The Government has proposed an overall humanitarian budget of NOK 5.5 billion for 2021. The number of people in need of humanitarian assistance and protection worldwide is higher than ever before. With this budget, Norway will continue to be one of the largest humanitarian donors in the world,’ said Minister of Foreign Affairs Ine Eriksen Søreide.

There has been a dramatic rise in humanitarian needs in recent years, due to armed conflict, climate change and poverty in countries and regions affected by fragility. In 2020, the Covid-19 pandemic and the ensuing economic crisis have further exacerbated the situation. Food security has deteriorated, it has become more difficult to provide protection for vulnerable groups, and there has been a sharp increase in sexual and gender-based violence. The restrictions that have been introduced to prevent the spread of the coronavirus have made it difficult for humanitarian organisations to carry out their work.
The number of people in danger of acute food insecurity is expected to increase to 270 million by the end of 2020. The 80 million people currently displaced across the globe are among the most vulnerable. Many of them are living in camps and in cramped conditions, which increases the risk that diseases like Covid-19 will spread.

Through our humanitarian efforts, we will help to save lives, alleviate suffering and provide protection for people affected by both protracted and acute humanitarian crises
‘In response to the growing humanitarian needs, the Government has given humanitarian efforts a historic boost. Since 2013, we have increased the overall humanitarian budget by 67 %. In 2020, we will be the sixth largest humanitarian donor in the world. I am glad that we will uphold a high level of humanitarian funding in 2021,’ Ms Eriksen Søreide said.

In line with the Government’s humanitarian strategy, Norway will work to ensure an effective response in areas where the needs are greatest. In 2021, we will maintain our focus on protection, in particular protection against sexual and gender-based violence, protection of children and young people, and protection of civilians from land mines and other explosives. At the same time, we will promote green humanitarian response, with a view to minimising the negative impacts of our humanitarian efforts on the climate and environment. Norway’s humanitarian funding is channelled primarily through the UN, the International Red Cross and Red Crescent movement, and Norwegian humanitarian organisations.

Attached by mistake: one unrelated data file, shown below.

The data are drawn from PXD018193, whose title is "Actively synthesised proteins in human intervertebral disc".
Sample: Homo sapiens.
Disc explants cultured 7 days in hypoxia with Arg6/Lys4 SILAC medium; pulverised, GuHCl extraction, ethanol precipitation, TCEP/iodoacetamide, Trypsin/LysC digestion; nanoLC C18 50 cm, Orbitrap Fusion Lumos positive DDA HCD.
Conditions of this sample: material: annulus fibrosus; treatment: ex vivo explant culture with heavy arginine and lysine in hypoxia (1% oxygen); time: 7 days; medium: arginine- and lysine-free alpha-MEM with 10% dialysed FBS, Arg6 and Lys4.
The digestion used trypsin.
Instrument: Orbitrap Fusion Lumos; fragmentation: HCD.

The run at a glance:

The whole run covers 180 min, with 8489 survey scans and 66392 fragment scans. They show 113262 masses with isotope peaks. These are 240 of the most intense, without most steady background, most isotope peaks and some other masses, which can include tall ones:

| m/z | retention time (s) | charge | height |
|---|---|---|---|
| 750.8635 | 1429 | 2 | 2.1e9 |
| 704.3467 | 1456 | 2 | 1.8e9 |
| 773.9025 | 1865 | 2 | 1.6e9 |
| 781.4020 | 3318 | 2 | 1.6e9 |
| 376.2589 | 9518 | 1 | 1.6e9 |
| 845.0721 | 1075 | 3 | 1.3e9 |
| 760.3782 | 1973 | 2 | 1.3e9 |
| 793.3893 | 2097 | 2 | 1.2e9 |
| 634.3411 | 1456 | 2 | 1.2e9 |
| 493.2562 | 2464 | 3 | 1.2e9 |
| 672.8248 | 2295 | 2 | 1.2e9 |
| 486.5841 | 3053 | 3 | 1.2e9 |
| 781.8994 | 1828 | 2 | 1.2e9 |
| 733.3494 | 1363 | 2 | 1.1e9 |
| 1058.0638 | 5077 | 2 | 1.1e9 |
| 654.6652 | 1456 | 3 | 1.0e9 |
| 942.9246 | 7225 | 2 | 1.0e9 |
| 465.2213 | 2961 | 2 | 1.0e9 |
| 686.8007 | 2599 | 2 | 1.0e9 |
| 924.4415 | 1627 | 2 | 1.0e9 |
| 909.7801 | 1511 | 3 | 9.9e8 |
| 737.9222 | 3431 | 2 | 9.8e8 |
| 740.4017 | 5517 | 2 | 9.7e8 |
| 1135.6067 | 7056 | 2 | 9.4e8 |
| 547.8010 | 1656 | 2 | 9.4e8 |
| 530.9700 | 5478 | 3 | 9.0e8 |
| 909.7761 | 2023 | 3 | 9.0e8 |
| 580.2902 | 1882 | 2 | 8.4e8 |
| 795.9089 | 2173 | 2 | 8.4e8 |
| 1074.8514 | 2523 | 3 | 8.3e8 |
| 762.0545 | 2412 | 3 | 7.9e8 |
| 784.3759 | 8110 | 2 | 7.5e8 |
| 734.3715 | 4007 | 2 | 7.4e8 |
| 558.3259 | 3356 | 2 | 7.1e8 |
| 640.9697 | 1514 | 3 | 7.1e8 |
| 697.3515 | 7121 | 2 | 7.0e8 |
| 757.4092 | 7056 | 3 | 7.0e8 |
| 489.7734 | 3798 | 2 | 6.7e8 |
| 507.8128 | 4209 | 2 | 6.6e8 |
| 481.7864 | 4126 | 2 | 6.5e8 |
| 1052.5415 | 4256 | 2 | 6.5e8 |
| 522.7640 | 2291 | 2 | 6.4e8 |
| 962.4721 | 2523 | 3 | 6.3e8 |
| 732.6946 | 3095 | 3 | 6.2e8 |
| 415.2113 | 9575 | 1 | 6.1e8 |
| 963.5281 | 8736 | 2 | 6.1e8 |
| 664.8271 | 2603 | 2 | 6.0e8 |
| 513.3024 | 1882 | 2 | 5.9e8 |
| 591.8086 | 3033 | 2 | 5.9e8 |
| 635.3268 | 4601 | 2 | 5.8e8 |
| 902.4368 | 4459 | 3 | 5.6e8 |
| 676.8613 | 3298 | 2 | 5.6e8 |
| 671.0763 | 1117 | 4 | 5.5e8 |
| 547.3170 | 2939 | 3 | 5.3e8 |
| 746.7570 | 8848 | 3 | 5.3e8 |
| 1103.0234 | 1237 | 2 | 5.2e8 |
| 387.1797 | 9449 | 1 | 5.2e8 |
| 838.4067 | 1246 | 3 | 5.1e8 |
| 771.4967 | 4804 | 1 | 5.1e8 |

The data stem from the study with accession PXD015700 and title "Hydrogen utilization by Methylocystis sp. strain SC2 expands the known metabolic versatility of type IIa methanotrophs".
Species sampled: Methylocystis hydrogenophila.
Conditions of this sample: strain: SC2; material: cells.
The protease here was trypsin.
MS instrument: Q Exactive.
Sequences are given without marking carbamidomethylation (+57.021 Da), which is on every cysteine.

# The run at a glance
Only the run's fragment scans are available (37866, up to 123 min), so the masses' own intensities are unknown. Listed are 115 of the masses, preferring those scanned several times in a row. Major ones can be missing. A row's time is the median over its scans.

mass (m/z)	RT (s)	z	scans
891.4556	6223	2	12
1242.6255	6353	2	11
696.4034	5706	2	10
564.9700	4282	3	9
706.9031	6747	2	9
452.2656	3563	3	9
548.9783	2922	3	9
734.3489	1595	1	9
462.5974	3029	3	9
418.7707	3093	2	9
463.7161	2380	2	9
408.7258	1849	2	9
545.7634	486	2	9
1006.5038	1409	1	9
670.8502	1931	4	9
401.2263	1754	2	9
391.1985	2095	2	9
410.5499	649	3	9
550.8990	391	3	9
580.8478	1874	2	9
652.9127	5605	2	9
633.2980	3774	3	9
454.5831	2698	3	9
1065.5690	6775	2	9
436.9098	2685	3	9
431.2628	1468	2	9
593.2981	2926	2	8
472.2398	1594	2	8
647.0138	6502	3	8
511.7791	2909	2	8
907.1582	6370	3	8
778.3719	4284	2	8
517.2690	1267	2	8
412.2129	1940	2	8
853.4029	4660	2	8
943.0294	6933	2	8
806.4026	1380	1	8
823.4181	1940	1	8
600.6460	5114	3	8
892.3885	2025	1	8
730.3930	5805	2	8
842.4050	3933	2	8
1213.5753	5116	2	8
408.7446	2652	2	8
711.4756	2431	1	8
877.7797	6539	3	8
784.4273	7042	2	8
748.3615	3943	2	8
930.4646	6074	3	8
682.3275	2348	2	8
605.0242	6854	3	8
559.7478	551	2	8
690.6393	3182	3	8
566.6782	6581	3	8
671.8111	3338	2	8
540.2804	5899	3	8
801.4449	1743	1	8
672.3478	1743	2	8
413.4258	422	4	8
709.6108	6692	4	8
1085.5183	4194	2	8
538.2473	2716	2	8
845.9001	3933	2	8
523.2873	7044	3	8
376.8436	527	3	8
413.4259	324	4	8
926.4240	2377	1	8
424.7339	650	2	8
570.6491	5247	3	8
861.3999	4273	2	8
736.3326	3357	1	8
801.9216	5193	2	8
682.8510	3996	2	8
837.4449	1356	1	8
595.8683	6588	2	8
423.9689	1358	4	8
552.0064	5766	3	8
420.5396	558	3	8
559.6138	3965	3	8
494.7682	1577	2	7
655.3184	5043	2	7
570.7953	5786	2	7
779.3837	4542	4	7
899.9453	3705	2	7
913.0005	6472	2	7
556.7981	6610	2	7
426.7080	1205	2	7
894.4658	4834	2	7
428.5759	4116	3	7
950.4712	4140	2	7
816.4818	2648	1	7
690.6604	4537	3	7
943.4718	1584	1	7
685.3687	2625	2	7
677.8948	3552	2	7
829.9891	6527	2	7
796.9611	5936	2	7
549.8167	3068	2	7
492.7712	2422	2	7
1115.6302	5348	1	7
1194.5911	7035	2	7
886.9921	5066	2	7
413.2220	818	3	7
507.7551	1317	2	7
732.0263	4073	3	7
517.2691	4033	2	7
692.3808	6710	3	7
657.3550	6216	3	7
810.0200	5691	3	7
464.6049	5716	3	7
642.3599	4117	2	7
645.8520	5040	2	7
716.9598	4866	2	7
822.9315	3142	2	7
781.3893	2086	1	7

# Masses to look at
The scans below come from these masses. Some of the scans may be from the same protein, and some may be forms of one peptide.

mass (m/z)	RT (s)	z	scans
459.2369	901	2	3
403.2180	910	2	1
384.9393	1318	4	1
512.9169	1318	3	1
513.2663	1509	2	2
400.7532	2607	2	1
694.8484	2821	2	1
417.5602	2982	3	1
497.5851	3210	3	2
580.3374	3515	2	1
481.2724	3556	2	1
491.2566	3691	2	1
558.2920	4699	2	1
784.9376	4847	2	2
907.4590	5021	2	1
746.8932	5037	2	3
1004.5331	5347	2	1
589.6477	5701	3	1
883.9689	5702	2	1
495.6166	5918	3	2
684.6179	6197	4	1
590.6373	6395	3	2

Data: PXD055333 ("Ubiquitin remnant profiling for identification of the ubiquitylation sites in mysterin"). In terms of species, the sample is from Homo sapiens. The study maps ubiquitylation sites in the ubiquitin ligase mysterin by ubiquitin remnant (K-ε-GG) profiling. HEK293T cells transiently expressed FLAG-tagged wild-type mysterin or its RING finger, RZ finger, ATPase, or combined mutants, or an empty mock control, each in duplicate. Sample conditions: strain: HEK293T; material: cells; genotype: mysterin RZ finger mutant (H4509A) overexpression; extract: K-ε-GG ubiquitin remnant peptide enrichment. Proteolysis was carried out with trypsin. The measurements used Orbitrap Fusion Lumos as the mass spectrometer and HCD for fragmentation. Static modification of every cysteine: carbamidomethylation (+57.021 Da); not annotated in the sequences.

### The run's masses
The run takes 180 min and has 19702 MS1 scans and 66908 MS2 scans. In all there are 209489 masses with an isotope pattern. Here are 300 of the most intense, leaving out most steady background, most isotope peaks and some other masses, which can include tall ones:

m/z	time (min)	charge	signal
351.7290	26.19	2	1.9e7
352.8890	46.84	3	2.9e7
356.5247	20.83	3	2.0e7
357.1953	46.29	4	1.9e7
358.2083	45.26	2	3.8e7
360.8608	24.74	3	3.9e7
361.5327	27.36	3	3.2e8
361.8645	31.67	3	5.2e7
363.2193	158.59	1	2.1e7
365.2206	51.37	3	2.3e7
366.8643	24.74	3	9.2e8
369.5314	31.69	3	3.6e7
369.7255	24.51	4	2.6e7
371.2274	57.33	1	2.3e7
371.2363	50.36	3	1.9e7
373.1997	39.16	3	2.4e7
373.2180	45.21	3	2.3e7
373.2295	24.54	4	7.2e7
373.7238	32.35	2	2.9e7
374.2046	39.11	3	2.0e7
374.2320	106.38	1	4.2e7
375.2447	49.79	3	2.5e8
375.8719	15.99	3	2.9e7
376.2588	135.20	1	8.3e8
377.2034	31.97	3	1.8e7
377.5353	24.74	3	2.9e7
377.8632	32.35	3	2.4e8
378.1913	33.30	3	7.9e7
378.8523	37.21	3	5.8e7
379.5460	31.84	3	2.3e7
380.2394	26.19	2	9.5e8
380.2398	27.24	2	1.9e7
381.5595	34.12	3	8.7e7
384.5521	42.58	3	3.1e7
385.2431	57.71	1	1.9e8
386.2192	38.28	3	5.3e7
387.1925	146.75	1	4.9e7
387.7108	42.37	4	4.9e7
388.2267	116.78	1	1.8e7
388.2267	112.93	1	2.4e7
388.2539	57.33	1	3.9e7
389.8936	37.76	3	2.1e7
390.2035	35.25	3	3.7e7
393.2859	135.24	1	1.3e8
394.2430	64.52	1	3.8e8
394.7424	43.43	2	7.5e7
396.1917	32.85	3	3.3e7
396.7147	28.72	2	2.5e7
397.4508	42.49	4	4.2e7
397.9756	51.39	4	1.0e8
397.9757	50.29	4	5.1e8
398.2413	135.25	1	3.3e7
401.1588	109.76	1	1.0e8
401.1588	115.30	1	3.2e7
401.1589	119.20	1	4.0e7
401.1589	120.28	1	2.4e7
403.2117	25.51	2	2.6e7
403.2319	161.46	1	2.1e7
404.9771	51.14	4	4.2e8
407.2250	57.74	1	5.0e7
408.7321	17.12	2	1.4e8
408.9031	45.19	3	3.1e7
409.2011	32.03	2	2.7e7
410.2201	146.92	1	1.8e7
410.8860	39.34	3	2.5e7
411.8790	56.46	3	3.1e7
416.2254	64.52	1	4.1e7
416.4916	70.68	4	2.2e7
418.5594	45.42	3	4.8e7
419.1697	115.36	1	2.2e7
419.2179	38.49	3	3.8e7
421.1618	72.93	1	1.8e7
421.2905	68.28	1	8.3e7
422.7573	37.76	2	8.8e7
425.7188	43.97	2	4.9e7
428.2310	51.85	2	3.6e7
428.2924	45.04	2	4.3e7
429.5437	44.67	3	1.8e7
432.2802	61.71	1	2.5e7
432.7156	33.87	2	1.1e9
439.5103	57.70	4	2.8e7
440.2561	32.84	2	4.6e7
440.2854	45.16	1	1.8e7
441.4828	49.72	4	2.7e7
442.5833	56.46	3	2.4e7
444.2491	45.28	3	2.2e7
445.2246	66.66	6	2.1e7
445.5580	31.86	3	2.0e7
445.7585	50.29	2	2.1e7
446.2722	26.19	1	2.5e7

‘Through our humanitarian efforts, we will help to save lives, alleviate suffering and provide protection for people who are affected by both protracted and acute humanitarian crises. The substantial response to the crisis in Syria will be continued in the years ahead. It is also clear that there has been a sharp rise in humanitarian needs in the Sahel, a region that so far has not been given sufficient support. We will therefore intensify our efforts in the region,’ Ms Eriksen Søreide said.
This year, the Government entered into four-year, strategic partnership agreements with the following Norwegian organisations: Norwegian Refugee Council/Norcap, Norwegian Red Cross, Norwegian Church Aid, Norwegian People’s Aid, Save the Children Norway and Caritas Norway. These agreements, which amount to a combined total of NOK 1.7 billion in funding, will give the organisations the flexibility they need to work strategically